New Zealand v Pakistan, 2nd Test, Wellington, 1st day December 3, 2009

Tuffey pleased with return after nervy start

Cricinfo staff
  shares

Daryl Tuffey has said he was nervous going into the second Test against Pakistan in Wellington, given that he last played a Test for New Zealand more than five years ago and the man he was replacing, Shane Bond, had played a pivotal role in giving his team a 1-0 lead in the series in Dunedin.

The conditions weren't ideal during Tuffey's comeback either. Wellington was cold, a wet outfield delayed the start until after lunch, and he was into the action right away after Daniel Vettori chose to bowl. But he tested the Pakistan batsmen and eventually ended the first day with 2 for 32.

"It was pretty cold out there. The wind wasn't too bad, it was just a little cold," Tuffey said after the day's play at the Basin Reserve. "I was a bit nervous going into the game, not having played a Test for a while. But once I got the first couple of spells out of the way, I was back into the game. I was feeling really happy after the first ten overs, having only gone for around eight runs."

Tuffey bowled five maidens in his first two spells; an impressive performance considering his last Test appearance was during the tour of England in 2004. He was overlooked for the first Test - Iain O'Brien was preferred - and was picked for this one only after Bond tore a stomach muscle.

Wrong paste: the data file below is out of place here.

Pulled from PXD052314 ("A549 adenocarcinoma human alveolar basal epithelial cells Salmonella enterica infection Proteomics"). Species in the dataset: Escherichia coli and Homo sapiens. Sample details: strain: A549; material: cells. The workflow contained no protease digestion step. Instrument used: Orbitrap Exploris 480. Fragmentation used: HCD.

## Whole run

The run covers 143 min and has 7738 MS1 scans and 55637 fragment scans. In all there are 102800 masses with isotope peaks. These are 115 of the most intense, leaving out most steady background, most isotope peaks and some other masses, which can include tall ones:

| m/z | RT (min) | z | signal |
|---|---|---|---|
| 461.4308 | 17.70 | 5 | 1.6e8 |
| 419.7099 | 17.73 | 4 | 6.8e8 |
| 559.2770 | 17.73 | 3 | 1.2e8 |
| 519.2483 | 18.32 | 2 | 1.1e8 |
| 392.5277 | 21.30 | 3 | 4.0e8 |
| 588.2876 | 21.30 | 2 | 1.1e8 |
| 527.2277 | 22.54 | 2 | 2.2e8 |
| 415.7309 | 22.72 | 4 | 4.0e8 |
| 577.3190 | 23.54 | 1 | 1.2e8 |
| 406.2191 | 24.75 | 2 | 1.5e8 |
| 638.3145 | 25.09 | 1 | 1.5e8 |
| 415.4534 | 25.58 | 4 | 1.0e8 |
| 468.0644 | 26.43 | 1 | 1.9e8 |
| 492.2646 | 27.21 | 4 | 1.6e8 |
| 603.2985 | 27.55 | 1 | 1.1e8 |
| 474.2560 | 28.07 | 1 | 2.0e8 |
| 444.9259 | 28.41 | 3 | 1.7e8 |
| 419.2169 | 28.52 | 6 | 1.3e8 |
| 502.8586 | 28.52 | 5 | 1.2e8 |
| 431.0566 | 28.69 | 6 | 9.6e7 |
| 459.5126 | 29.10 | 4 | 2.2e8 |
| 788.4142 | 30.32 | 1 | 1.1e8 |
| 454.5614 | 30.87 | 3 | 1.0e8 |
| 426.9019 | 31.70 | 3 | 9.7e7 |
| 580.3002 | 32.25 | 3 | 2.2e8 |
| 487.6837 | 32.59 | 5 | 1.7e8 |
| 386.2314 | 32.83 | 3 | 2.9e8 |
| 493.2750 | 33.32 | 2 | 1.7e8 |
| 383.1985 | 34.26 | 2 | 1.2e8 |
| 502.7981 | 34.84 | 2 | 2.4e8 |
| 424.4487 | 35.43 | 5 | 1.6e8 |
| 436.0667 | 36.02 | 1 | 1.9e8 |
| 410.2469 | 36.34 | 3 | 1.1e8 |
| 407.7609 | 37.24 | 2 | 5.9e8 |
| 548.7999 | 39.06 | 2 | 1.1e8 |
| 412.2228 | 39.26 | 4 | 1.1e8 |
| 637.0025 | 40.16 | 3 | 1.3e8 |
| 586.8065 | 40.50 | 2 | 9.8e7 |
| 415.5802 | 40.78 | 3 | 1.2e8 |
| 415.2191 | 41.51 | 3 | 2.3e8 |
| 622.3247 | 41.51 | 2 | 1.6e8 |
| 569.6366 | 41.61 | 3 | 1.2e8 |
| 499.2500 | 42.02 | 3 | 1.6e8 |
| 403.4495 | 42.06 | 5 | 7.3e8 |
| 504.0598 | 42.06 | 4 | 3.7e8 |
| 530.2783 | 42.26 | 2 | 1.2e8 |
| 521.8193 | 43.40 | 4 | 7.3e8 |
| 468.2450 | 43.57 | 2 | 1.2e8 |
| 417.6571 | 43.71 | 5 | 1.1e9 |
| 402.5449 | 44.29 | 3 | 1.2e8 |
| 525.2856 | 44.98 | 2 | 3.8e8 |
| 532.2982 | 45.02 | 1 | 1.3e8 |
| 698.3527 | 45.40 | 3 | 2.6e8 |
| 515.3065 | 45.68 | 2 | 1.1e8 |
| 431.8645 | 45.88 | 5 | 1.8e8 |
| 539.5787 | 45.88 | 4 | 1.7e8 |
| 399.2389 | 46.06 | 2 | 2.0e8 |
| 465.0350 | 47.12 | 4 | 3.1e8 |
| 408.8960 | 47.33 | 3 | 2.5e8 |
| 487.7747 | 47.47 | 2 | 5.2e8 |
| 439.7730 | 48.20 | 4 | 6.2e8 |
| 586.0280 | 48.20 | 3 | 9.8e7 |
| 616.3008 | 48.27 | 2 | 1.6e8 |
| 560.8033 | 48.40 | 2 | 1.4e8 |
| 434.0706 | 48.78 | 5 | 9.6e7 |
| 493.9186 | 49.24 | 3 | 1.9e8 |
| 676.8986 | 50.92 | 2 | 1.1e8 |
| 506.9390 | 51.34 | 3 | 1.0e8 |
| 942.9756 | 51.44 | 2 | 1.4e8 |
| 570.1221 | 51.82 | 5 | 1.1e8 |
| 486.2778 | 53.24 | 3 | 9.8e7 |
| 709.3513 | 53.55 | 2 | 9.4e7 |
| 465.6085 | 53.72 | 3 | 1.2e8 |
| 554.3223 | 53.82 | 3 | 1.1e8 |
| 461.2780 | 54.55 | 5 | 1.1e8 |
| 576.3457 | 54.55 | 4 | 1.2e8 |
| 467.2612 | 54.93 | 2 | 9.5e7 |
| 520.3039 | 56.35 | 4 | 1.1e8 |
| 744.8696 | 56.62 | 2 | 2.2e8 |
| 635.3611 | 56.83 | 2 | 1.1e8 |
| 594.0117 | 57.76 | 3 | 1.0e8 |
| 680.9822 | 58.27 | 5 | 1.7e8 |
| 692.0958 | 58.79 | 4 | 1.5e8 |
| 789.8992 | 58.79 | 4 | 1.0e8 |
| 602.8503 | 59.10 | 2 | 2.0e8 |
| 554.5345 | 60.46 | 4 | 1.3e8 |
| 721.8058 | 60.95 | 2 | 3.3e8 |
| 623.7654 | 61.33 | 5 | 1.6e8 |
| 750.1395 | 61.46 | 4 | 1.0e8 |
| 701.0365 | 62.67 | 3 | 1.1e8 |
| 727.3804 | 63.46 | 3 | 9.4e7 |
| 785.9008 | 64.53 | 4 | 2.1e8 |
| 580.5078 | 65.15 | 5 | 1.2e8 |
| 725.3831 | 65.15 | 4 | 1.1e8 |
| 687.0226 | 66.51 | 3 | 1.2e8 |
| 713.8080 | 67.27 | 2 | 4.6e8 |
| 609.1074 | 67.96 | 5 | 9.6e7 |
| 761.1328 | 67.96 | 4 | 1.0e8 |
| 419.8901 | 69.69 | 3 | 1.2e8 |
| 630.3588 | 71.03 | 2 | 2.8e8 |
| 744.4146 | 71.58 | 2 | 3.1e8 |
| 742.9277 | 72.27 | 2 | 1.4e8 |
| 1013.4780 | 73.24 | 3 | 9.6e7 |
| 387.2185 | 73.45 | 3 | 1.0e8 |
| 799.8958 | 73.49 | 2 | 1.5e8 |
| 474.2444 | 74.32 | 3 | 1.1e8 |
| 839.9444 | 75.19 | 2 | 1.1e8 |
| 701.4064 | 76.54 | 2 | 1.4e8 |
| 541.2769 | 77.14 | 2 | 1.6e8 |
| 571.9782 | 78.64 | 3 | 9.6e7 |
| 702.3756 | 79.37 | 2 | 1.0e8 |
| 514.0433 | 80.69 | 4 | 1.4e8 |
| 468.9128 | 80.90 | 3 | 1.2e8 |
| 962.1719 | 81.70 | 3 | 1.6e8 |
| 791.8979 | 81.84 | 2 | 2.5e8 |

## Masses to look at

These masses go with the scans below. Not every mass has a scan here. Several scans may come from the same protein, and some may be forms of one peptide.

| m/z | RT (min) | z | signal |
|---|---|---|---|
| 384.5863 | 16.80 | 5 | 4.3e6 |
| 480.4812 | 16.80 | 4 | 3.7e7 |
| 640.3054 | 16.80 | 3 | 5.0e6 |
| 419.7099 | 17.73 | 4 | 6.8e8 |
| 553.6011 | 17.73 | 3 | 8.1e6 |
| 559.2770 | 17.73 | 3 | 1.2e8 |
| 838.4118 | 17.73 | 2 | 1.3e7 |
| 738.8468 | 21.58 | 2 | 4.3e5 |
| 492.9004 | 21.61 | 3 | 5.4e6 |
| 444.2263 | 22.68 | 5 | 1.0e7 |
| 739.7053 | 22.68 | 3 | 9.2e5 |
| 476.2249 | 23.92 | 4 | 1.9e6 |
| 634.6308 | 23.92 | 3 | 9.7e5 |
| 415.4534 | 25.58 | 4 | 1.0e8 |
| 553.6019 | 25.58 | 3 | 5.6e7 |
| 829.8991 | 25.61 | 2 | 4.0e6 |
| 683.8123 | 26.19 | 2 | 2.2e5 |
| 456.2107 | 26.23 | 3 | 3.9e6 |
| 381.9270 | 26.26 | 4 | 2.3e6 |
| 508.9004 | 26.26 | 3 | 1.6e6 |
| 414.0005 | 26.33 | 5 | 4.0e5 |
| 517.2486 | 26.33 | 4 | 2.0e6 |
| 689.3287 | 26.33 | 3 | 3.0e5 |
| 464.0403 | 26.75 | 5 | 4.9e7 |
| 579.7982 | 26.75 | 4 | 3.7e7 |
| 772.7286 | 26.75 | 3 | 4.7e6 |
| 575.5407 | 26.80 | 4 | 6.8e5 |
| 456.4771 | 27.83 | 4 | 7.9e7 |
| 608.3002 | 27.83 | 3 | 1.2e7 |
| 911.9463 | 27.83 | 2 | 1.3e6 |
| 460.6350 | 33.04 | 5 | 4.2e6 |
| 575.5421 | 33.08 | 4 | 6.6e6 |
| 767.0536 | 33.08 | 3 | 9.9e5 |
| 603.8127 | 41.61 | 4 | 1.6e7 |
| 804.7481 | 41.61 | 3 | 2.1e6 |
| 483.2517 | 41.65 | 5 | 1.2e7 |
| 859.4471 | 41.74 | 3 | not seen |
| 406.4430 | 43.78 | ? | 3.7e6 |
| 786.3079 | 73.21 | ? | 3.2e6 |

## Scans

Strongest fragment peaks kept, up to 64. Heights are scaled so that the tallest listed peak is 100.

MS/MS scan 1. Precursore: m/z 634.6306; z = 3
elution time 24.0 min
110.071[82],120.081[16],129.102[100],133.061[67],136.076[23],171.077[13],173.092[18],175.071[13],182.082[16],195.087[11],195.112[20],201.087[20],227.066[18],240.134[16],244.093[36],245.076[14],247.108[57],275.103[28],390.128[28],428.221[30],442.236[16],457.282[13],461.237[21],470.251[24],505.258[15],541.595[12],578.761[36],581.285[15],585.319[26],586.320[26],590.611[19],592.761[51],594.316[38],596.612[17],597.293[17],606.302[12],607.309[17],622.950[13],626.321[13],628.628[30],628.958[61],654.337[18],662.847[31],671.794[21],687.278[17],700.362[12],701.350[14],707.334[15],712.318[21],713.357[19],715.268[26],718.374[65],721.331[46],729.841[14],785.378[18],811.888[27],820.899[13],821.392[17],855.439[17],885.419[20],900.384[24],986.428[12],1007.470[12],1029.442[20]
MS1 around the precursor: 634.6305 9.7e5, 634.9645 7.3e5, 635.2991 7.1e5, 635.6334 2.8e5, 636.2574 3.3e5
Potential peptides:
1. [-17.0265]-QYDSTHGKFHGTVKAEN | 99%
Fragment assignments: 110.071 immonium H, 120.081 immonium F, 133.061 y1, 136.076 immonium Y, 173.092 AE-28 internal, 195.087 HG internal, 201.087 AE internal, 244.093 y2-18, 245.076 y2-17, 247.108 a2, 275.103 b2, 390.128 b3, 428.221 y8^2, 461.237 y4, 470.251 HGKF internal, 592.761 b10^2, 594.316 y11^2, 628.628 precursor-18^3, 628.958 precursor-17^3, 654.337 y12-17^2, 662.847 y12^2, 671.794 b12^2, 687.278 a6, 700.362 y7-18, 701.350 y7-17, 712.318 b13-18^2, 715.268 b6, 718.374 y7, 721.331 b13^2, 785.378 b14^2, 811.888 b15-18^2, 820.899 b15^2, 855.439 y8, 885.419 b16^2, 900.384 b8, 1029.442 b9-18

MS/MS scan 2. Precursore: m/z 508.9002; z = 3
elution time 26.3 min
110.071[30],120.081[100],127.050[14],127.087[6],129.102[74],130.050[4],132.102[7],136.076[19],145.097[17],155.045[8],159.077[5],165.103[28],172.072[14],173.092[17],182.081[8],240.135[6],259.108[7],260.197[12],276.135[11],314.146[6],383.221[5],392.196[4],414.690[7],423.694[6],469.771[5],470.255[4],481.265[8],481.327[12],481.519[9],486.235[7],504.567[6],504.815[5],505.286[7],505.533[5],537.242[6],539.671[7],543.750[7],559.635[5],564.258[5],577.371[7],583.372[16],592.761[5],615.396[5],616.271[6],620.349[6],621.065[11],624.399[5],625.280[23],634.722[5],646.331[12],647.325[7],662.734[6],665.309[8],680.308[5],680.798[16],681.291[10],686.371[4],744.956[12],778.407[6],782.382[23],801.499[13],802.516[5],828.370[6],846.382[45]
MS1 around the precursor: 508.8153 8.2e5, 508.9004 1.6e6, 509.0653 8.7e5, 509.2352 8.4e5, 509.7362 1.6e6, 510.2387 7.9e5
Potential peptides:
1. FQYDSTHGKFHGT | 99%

"I was confident that I had good preparation and build-up," Tuffey said. "I've been bowling well for a few months now, and it's nice to have a few wickets behind you. Obviously it's disappointing to have a good mate, Shane Bond, out injured. I would have loved to have played a game with him."

When he returned for his third spell, Tuffey got hit for three streaky boundaries by Umar Akmal before threading an inswinger through the right-hander's bat-pad gap to hit the stumps. He then dismissed Shoaib Malik in his penultimate over - the loose drive to a full ball was caught at mid-off. Malik was the fifth wicket to fall and Pakistan lost Misbah-ul-Haq as well, struggling to 161 for 6 when bad light brought an early end to the day.

"They weren't going anywhere really. We had them tied down," Tuffey said of the start. "They needed a release at some point but it was us who got the release with three quick wickets. We thought we were in with a shot even when they were 60 for none. Dan said, just before Iain got the [first] wicket, if we get one, we're going to get two and three. It happened that way in the next over.

"We've seen a few shots from them [Pakistan batsmen] in the last Test, and even today, when they were losing wickets, they were playing the odd flamboyant shot outside off stump. We saw Misbah get out to a big hoick. But it's the way they play, and if we bowl enough balls in the right area, these guys will get out."

Despite ending the first day ahead of their opponents, New Zealand were aware that even 250 would be a competitive first-innings total. Tuffey said they were aiming for lower. "We want to bowl them out for under 200 tomorrow. That's our goal and we can do that by being disciplined. We're at the start of the tail now but you still have to bowl sensibly."